Your home may have a constant minor leak that will eventually take a chunk out of your bank account!
You might think that the water on the floor between your toilet and tub/shower are due splashing or overrun from bathing/showering, but it could very well be from a leak in the flange/toilet seal.
If tiled, pay particular attention to existing grout lines around the toilet (if any), if they are darker than usual, or wet/dark from the toilet outwards (when the rest are dry) and you’ve not showered or bathed there in a while or there is no existing shower/bath in that room, then you may have a problem.
Also, keep an eye out for loose grout coming out from between tiles in the toilet area and/or cracked/broken tiles. If any, the floor may have been incorrectly prepared before tiling, or the tiles were incorrectly laid, or worse, the sub-floor is rotting due to a persistent leak – or any combination of the above.
If you have vinyl flooring and your toilet seems loose or is rocking more than usual, check to see if the floor feels excessively soft around the toilet.
If you have laminate flooring or carpet and your toilet seems loose or is rocking more than usual, check for expanding/swelling,
mould or rot in the floor area directly around the toilet.
Hardwood, check for mold/rot, black/white or discoloured wood.
If you notice any of the above signs (and if there is access to living space directly below), check for water or water damage (bulging paint, cracks in drywall seams), stains, and or mold/mildew growth.
If any, you could have a big/costly issue on your hands.
If you are unaware of local building codes, unsure of your capabilities, don’t have/don’t know or can’t procure the correct materials or tools to get the job done, seek out a professional. The money you spend WILL save you money in the end (trust me).
Setting a Toilet
Before beginning, the following should be mentioned…
There are building/safety codes in most reasonably populated areas that should be adhered to.
Codes are different everywhere and one should always check with their local jurisdiction and it’s particular codes.
In reality, some building codes are absolutely ridiculous and force folks to choose between moral and legal responsibilities/actions when building or renovating a home.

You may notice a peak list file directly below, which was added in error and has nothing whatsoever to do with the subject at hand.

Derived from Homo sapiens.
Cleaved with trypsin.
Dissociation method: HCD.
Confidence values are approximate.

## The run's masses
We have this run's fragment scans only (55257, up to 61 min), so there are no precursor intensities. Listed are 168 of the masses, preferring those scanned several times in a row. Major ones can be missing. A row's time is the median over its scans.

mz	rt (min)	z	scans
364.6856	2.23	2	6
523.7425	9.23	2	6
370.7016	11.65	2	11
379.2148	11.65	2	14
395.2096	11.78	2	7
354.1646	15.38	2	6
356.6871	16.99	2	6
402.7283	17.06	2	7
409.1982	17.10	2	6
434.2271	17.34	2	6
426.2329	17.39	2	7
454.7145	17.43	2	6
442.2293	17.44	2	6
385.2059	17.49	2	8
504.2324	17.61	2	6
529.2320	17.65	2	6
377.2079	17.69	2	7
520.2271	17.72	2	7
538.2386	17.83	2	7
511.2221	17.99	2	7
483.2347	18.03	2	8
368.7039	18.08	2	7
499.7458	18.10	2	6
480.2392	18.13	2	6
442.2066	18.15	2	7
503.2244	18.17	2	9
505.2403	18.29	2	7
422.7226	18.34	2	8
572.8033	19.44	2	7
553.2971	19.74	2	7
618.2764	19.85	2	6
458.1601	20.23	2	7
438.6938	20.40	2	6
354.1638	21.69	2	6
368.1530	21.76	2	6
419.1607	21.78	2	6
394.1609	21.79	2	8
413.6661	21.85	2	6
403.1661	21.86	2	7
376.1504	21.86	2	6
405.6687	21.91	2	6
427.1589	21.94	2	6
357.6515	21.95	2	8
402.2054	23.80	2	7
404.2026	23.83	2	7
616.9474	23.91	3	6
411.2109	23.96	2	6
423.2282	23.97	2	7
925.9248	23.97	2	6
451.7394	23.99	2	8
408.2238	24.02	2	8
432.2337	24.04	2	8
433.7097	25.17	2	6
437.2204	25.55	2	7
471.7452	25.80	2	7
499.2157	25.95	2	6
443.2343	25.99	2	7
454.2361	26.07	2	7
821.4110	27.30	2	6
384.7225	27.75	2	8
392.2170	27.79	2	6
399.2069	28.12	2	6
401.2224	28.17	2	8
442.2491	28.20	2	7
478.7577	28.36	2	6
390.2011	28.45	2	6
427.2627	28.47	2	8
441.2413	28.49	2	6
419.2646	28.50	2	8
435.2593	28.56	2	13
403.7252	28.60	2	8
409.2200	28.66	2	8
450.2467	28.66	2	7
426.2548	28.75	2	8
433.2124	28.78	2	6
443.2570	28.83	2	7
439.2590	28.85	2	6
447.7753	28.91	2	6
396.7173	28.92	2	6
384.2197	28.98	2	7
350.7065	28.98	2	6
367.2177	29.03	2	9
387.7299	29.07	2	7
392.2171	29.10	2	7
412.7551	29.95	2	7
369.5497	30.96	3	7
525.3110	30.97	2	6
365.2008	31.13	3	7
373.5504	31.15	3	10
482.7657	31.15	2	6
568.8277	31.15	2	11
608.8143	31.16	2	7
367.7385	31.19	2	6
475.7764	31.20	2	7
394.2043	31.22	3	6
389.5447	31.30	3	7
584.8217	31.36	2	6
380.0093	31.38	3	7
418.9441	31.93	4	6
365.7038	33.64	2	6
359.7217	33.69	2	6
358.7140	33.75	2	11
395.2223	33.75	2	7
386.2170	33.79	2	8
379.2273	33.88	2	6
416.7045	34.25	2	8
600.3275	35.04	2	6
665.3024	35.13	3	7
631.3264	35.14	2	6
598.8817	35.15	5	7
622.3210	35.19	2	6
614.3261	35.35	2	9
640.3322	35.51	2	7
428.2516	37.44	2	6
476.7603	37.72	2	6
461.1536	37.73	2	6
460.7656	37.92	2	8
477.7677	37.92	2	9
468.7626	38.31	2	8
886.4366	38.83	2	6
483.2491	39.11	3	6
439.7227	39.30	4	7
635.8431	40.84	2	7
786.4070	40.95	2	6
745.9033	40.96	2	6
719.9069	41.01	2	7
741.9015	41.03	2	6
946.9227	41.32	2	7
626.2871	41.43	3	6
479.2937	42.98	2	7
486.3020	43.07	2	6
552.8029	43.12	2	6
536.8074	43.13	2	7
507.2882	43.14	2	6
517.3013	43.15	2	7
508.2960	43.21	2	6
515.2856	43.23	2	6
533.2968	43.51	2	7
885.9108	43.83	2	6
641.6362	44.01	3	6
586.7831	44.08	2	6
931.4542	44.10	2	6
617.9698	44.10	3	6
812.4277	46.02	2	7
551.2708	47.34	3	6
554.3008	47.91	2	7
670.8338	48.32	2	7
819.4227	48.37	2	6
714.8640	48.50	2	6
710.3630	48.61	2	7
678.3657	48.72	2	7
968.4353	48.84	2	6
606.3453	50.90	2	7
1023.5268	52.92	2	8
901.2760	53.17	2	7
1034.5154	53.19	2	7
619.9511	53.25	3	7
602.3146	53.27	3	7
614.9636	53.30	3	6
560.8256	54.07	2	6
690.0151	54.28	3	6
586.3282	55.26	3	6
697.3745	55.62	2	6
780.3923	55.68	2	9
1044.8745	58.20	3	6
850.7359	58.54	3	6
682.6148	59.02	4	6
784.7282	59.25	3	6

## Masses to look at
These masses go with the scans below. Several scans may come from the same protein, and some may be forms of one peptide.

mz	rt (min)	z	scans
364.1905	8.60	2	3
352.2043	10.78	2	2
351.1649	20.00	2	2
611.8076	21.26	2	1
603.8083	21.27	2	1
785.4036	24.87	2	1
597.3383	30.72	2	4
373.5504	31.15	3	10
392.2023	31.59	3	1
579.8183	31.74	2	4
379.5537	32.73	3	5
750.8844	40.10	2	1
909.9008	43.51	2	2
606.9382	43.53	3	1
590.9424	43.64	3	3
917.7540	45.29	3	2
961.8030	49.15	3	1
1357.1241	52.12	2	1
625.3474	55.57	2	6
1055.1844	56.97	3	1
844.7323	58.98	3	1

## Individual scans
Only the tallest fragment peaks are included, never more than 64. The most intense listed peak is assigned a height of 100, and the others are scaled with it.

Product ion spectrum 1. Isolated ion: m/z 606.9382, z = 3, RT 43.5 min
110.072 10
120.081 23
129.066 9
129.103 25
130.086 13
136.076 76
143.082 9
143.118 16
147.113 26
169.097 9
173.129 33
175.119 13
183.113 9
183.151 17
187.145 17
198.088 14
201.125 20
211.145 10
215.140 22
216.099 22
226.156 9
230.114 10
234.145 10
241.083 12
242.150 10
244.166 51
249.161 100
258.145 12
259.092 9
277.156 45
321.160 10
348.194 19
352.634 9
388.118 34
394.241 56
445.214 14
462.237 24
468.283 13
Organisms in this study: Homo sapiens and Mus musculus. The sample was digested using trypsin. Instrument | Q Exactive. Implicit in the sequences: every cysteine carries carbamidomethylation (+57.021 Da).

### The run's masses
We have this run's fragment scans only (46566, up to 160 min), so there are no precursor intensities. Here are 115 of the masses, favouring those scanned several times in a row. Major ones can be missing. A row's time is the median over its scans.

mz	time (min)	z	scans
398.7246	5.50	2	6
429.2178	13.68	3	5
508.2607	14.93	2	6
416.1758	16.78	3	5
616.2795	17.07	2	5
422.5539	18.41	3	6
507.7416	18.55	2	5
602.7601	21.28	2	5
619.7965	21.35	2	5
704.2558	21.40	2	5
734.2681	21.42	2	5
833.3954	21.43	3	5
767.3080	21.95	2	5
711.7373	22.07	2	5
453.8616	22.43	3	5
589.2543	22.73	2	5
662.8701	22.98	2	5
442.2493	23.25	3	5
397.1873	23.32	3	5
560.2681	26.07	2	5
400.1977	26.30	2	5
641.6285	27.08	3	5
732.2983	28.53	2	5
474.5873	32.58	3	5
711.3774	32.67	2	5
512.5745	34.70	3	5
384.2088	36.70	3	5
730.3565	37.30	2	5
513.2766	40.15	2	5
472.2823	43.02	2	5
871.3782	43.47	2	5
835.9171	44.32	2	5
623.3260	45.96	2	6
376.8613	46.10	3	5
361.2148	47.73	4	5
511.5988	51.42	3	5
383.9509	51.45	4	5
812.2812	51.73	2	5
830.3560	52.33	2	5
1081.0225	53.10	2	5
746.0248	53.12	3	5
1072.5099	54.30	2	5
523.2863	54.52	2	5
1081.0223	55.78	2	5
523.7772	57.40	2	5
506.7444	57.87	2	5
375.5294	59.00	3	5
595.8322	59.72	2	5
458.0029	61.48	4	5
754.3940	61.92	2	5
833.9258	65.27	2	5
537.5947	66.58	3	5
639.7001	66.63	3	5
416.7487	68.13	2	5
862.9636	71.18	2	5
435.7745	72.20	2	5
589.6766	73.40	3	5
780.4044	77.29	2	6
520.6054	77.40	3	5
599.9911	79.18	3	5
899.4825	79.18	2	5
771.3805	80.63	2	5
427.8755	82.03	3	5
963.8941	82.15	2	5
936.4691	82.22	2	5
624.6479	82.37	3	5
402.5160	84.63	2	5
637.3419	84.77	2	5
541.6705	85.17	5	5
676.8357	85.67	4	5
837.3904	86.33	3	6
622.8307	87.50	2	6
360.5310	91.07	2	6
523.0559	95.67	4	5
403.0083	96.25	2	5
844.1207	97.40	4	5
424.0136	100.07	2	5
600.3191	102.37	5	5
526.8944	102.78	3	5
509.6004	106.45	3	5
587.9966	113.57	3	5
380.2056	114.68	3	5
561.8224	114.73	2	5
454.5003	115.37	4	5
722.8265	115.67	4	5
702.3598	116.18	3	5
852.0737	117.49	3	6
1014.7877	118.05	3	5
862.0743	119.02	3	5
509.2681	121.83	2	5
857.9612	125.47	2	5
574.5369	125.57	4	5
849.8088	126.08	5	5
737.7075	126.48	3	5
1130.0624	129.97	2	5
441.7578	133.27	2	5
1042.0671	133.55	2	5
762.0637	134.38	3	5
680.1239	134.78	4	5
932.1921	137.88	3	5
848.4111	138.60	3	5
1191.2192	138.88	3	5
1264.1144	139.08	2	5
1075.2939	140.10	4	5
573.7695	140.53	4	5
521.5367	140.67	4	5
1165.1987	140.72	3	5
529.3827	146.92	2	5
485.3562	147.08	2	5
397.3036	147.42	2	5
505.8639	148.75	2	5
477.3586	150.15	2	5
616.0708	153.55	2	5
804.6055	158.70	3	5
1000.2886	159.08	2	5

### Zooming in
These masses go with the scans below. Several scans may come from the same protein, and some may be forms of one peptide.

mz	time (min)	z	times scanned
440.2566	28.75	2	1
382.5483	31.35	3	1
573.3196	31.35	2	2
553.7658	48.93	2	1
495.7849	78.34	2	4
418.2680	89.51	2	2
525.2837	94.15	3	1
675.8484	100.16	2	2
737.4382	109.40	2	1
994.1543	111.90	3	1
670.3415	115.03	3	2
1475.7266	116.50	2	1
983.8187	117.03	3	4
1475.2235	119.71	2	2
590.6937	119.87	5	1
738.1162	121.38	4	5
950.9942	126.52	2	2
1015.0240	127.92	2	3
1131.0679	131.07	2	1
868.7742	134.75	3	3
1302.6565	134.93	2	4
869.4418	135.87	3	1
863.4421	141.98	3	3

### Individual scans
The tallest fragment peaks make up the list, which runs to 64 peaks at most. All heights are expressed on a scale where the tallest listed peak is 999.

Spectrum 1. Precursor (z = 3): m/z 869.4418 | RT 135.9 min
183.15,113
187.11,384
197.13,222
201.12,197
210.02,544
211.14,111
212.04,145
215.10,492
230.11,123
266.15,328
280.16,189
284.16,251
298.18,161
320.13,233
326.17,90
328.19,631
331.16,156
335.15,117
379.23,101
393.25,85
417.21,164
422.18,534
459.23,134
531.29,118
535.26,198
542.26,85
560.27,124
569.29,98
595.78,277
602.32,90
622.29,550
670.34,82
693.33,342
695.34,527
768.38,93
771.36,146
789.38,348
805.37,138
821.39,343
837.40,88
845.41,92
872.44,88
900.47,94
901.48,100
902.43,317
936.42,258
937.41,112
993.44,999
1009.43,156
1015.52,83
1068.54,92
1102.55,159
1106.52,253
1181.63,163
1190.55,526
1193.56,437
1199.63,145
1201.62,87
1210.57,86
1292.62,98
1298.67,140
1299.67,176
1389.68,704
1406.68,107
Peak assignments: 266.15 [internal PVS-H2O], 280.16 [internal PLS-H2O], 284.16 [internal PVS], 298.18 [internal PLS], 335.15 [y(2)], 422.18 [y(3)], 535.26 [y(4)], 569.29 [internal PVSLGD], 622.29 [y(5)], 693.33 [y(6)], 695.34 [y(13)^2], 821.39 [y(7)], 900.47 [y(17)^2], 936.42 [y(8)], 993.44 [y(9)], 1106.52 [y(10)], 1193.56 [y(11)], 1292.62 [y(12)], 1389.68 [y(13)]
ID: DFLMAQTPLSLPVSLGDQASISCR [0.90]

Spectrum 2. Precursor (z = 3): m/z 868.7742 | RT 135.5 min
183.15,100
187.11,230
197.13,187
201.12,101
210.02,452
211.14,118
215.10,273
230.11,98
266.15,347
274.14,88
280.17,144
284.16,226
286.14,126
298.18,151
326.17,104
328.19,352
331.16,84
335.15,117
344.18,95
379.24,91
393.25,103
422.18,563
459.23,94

I am by no means stating that if there are codes, that they are better for your individual living requirements, However, adhering to them may prevent you from personal damages; loss, fines, death or your insurance company denying a claim, should the need arise to make one.
Due to the fact that there exists an untold amount of toilet brands, models, styles, individual applications and materials that can possibly be involved in any given toilet installation/replacement, I may not cover every one in this article, but I will do my best to cover the basics at the very least. Tool requirements are obviously varied as well, so you’ll need to have ready those required for your particular application and materials.
If you have questions, just ask and I’ll do my best to answer in a timely manner.
That said, let’s get started…
Other than the initial assembly – when purchased new from the box (following the manufacturers instructions), and connection to a water supply, the most important part of installing a toilet is “setting”. Setting is the process of securing the toilet to the floor by means of the water closet (WC) flange (also known as a “closet flange” or simply “flange”) and a “seal”, which goes between the toilet and flange to prevent leakage of effluents exiting the toilet to the sewer drain system.
There are a myriad of flange types manufactured all over the world for numerous varied applications. Typically, flanges in North America are Toilet caulked to floor
made of ABS or metal and are normally anywhere from 3/16”- 3/8” thick, but again, depending on the location and application, there are variables. If your toilet flange is cracked or broken (but not causing a leak) there exists a multitude of “repair” products. There are also numerous adapters to; adapt older plumbing to newer toilets, extend the length of an existing flange, or to slightly move (off-set) a flange.
In older homes you may encounter metal or lead flanges. A lead (pronounced “led”) flange is actually long lead tube, which is connected to the drainpipe below. It protrudes up through and above the sub and finished floor and is then bent or pounded down/out past the edges of the hole to form a somewhat flat, circular surface on which to install the seal. It can often be reused if it hasn’t been before – or perhaps reused once or twice, properly). If broken at floor level, you can purchase an adapter to solve the issue.
A flange should sit on top of the finished floor (the final, decorative covering), and should be screwed or bolted through the finished floor to the sub-floor, preferably using stainless steal or coated screws/bolts which won’t rust. Flange height can greatly affect toilet installation and type of “seal” required, if too low below or too high above the finished floor.